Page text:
Paraclete Press partnered with YSPP to produce the video, ”A Cry for Help” that accompanies our high school curriculum, H.E.L.P. (Helping Every Living Person). The film features young people from Yakima County, WA who understand the warning signs and steps for helping a friend at risk of suicide. As you view the film, you will notice many of the students wearing their campaign shirts, eager to break the stigma that wants us to believe that it is wrong to talk about suicide.
Lesson 1: Stress and Depression
Provides students with a framework for how stress and depression impact the lives of teens and how to address the issue in their lives of those they care about
Discusses the warning signs of suicide so as to provide students a framework for understanding what to look for in youth who are at risk for suicide
Lesson 3: Suicide Intervention Skills
Identifies what is helpful when intervening with a friend at risk of suicide and identifies specific intervention skills
Lesson 4: Suicide Intervention Skills Practice / Role-Plays
Uses facilitated role-play as a way to practice intervention skills and identify solutions to obstacles (real or otherwise) that could get in the way of helping.
H.E.L.P in Washington State
H.E.L.P. is a component of the Washington State Coordinated School Health model, which is a multi-disciplinary approach to students' well-being and readiness to learn.
In fact, recent research shows that a student being depressed for at least 2 weeks in the past year is correlated to academic risk. See the new report here.
H.E.L.P. thoroughly prepares Washington State high school students to meet the OSPI Classroom Based Assessment (CBA) in health entitled “Dear Stressed and Depressed”.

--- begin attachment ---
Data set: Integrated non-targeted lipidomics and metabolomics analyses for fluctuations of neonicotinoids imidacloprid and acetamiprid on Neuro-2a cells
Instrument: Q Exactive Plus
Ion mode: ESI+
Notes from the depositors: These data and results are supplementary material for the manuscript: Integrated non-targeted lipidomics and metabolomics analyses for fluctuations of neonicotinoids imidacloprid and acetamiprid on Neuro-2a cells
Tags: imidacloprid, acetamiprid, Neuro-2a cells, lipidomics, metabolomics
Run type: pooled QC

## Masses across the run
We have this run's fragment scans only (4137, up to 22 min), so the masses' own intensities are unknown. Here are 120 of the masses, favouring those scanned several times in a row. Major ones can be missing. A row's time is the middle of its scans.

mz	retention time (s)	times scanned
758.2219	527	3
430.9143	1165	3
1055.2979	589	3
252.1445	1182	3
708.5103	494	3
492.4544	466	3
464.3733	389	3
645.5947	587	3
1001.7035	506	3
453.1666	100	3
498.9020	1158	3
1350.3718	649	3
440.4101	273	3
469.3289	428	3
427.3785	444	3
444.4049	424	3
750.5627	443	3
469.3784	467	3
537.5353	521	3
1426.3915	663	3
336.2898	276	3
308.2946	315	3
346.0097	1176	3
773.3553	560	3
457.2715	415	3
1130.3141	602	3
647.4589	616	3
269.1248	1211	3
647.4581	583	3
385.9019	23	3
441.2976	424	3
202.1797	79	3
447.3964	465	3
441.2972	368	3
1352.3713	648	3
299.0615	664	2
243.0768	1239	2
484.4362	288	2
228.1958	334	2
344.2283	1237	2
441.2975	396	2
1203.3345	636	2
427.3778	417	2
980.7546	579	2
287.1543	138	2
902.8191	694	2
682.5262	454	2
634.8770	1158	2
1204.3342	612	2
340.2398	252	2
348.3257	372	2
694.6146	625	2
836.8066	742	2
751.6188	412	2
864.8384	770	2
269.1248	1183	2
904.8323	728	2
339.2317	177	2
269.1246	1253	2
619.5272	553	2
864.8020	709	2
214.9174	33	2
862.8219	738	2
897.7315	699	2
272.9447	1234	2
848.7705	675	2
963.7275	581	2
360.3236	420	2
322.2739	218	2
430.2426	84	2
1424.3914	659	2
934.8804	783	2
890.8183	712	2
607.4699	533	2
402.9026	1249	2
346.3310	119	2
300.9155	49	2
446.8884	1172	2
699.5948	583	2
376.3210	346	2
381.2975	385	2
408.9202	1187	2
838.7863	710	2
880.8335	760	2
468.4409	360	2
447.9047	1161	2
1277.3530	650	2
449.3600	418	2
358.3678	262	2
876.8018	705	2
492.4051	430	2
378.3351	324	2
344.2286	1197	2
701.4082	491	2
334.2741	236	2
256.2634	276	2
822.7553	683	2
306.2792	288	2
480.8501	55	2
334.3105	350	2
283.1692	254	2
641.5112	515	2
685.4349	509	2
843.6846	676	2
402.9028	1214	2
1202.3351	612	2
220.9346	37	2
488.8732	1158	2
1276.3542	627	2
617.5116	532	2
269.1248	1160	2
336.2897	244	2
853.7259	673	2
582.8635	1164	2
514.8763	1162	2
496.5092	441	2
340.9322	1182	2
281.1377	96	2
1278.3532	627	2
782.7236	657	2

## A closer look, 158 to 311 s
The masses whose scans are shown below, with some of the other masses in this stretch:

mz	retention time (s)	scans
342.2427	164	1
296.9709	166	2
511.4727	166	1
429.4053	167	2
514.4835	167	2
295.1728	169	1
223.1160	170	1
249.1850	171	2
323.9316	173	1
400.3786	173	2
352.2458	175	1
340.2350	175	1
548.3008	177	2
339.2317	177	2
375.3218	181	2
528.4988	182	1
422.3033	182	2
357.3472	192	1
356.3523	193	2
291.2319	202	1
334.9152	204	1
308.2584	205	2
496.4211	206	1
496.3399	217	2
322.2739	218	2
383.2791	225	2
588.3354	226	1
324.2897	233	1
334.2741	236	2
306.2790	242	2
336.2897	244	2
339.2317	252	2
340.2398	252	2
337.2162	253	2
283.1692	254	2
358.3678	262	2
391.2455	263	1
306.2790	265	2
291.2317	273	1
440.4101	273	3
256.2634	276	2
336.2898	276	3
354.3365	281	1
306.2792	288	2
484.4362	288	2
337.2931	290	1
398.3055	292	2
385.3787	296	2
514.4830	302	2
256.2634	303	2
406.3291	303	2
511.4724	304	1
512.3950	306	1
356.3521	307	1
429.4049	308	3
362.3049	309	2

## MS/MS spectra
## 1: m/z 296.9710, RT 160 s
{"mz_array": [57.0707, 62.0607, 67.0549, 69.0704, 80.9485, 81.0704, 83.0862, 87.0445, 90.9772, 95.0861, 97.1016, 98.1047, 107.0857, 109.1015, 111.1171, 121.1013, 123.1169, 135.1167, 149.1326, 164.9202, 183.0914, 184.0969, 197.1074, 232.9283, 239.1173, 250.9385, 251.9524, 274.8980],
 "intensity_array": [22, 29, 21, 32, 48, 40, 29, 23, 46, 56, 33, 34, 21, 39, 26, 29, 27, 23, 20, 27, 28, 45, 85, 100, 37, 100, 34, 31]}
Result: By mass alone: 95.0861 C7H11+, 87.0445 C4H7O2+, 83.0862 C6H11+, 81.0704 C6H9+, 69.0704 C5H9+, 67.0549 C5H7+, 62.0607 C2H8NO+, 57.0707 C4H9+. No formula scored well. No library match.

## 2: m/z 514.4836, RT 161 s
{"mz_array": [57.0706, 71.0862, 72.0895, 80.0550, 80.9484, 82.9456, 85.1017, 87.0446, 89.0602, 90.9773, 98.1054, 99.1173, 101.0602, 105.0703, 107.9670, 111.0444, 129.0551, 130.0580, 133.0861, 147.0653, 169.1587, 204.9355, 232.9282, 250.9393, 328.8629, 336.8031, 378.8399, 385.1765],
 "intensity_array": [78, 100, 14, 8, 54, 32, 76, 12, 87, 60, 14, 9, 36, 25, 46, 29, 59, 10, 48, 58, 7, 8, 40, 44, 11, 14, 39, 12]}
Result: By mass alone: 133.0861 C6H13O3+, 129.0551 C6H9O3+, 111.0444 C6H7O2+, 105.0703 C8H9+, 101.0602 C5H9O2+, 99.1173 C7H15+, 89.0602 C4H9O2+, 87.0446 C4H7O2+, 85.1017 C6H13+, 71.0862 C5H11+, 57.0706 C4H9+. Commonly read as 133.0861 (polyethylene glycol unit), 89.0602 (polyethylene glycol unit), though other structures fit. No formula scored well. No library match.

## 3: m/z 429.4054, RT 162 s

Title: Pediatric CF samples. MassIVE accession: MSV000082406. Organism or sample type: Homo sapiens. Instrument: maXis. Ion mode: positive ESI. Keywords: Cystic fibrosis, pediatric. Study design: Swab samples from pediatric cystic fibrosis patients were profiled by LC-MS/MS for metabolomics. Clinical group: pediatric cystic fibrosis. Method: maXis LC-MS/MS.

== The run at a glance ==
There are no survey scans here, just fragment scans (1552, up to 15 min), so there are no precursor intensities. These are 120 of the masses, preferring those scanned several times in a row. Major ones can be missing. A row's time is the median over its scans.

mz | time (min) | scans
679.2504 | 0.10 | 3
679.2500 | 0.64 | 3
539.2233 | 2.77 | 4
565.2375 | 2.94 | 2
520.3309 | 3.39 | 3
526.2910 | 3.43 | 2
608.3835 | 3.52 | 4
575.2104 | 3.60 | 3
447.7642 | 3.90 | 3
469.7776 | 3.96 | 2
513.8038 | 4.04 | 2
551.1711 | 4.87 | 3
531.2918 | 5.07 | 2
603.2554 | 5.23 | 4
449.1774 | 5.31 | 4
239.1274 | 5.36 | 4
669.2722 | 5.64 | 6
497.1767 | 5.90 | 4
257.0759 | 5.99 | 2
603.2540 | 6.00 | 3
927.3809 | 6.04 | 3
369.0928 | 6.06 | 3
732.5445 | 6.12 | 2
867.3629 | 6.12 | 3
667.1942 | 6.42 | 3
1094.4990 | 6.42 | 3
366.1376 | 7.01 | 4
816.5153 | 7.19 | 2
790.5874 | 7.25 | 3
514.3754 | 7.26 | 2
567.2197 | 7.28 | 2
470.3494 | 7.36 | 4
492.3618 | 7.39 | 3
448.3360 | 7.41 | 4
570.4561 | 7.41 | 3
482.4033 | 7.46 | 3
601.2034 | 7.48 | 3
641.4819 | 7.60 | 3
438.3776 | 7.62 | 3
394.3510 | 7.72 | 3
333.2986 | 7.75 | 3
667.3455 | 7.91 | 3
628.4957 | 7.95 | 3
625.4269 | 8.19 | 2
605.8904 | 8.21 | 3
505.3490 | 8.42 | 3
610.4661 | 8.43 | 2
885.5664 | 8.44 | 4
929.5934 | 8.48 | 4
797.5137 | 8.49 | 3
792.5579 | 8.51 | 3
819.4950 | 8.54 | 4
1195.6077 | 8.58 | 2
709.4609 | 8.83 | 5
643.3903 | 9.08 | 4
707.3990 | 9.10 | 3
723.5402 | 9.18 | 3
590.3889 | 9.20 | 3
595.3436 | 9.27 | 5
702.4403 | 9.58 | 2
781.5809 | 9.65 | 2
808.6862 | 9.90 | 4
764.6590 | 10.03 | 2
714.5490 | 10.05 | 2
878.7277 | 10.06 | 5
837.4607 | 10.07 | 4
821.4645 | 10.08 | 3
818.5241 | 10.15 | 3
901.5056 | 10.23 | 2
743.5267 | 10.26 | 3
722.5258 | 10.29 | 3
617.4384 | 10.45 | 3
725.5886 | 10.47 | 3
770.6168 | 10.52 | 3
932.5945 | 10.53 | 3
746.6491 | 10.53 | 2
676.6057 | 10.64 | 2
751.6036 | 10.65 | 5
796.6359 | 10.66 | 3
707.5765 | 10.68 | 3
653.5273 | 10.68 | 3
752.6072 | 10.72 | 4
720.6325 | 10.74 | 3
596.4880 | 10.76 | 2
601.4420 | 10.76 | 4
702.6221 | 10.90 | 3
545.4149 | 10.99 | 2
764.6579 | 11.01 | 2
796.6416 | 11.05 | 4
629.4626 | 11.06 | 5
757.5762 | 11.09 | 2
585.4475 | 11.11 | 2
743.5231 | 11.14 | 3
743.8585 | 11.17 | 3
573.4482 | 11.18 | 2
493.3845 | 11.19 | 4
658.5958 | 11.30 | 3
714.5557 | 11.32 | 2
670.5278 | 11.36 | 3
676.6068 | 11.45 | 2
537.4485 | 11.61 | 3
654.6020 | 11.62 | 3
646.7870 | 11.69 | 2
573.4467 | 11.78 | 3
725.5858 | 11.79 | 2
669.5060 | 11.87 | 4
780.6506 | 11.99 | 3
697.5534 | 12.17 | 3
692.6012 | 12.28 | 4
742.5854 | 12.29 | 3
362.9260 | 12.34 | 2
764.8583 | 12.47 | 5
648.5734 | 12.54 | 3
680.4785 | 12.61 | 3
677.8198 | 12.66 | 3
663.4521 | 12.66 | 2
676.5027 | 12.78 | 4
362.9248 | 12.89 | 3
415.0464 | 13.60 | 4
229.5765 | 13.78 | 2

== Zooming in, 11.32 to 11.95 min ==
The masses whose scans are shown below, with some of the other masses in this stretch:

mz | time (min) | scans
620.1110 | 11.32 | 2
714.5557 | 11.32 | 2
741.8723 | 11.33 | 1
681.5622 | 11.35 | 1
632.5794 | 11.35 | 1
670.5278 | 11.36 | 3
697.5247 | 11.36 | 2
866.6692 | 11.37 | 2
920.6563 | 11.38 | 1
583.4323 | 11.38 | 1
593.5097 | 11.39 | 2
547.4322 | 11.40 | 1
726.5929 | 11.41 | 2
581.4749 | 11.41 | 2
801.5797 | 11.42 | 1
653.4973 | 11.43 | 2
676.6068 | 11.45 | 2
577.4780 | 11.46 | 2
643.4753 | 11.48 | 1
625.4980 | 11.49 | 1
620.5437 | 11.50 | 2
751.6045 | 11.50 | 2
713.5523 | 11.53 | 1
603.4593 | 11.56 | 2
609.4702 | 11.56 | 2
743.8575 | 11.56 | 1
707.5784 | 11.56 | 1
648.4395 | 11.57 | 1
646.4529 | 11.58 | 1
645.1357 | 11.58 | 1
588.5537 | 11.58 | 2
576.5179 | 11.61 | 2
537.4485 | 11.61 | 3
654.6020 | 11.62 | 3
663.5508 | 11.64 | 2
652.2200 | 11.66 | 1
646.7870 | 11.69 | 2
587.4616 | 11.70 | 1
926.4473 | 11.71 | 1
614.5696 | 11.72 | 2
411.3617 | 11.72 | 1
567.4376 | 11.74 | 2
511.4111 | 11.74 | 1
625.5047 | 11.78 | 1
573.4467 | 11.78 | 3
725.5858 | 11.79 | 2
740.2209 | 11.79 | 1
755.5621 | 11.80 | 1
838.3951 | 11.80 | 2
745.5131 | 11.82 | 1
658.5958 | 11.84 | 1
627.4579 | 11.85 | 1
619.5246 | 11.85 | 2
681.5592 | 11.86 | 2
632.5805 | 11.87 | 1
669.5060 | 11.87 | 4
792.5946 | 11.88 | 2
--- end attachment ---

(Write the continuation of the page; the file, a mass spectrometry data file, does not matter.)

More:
An actual incident (names have been changed)
~ Lily was constantly saying things like, "I can't handle it anymore" and "Nobody cares about me". One day at school she wrote a note to her friend Bryon sharing her feelings regarding an incident that had happened recently. In reply, Bryon wrote back and asked Lily if she was thinking of suicide. Lily replied with a "yes". After class, Bryon gave the note to his teacher who turned it over to a counselor. The counselor called home and Lily is now in counseling and feeling much better. The health teacher was quite amazed that Bryon had used the actual intervention steps that he had been taught in the H.E.L.P. curriculum.
~ Great resources and activities provided. This was a nicely contained curriculum resource with good, solid information and resources to utilize.
~ The repetitive nature of the curriculum seemed especially helpful for alternative school students. They have poor attention spans and not all attended class each day - yet they still left the unit knowing what to do and feeling confident.
~ Practicing how to go about helping a friend has definitely made a difference. Specifically, one student's story that stands out was Ben's phone call from Shelly. She was depressed and self medicating for months. When Ben got the phone call, he quickly recalled his lesson from the H.E.L.P. curriculum. As he was on his cell phone, he continued to talk to Shelly and not allow her to be alone. At the same time, he called 911 from his home phone and got help on the way. Talking to Shelly now, she would have taken her life that night if Ben would not have called 911. The medics got there in time to save her life.
- Charisa Moore, Health Education, Bainbridge Island HS
- teacher resources
- lesson plans
- student worksheets
For any questions or for more information, please contact YSPP at (206) 297-5922, or firstname.lastname@example.org.
For Middle School
LOOK LISTEN LINK is YSPP’s complementary middle school level curriculum suitable for 6th - 8th grade. Click here for more information about LOOK LISTEN LINK.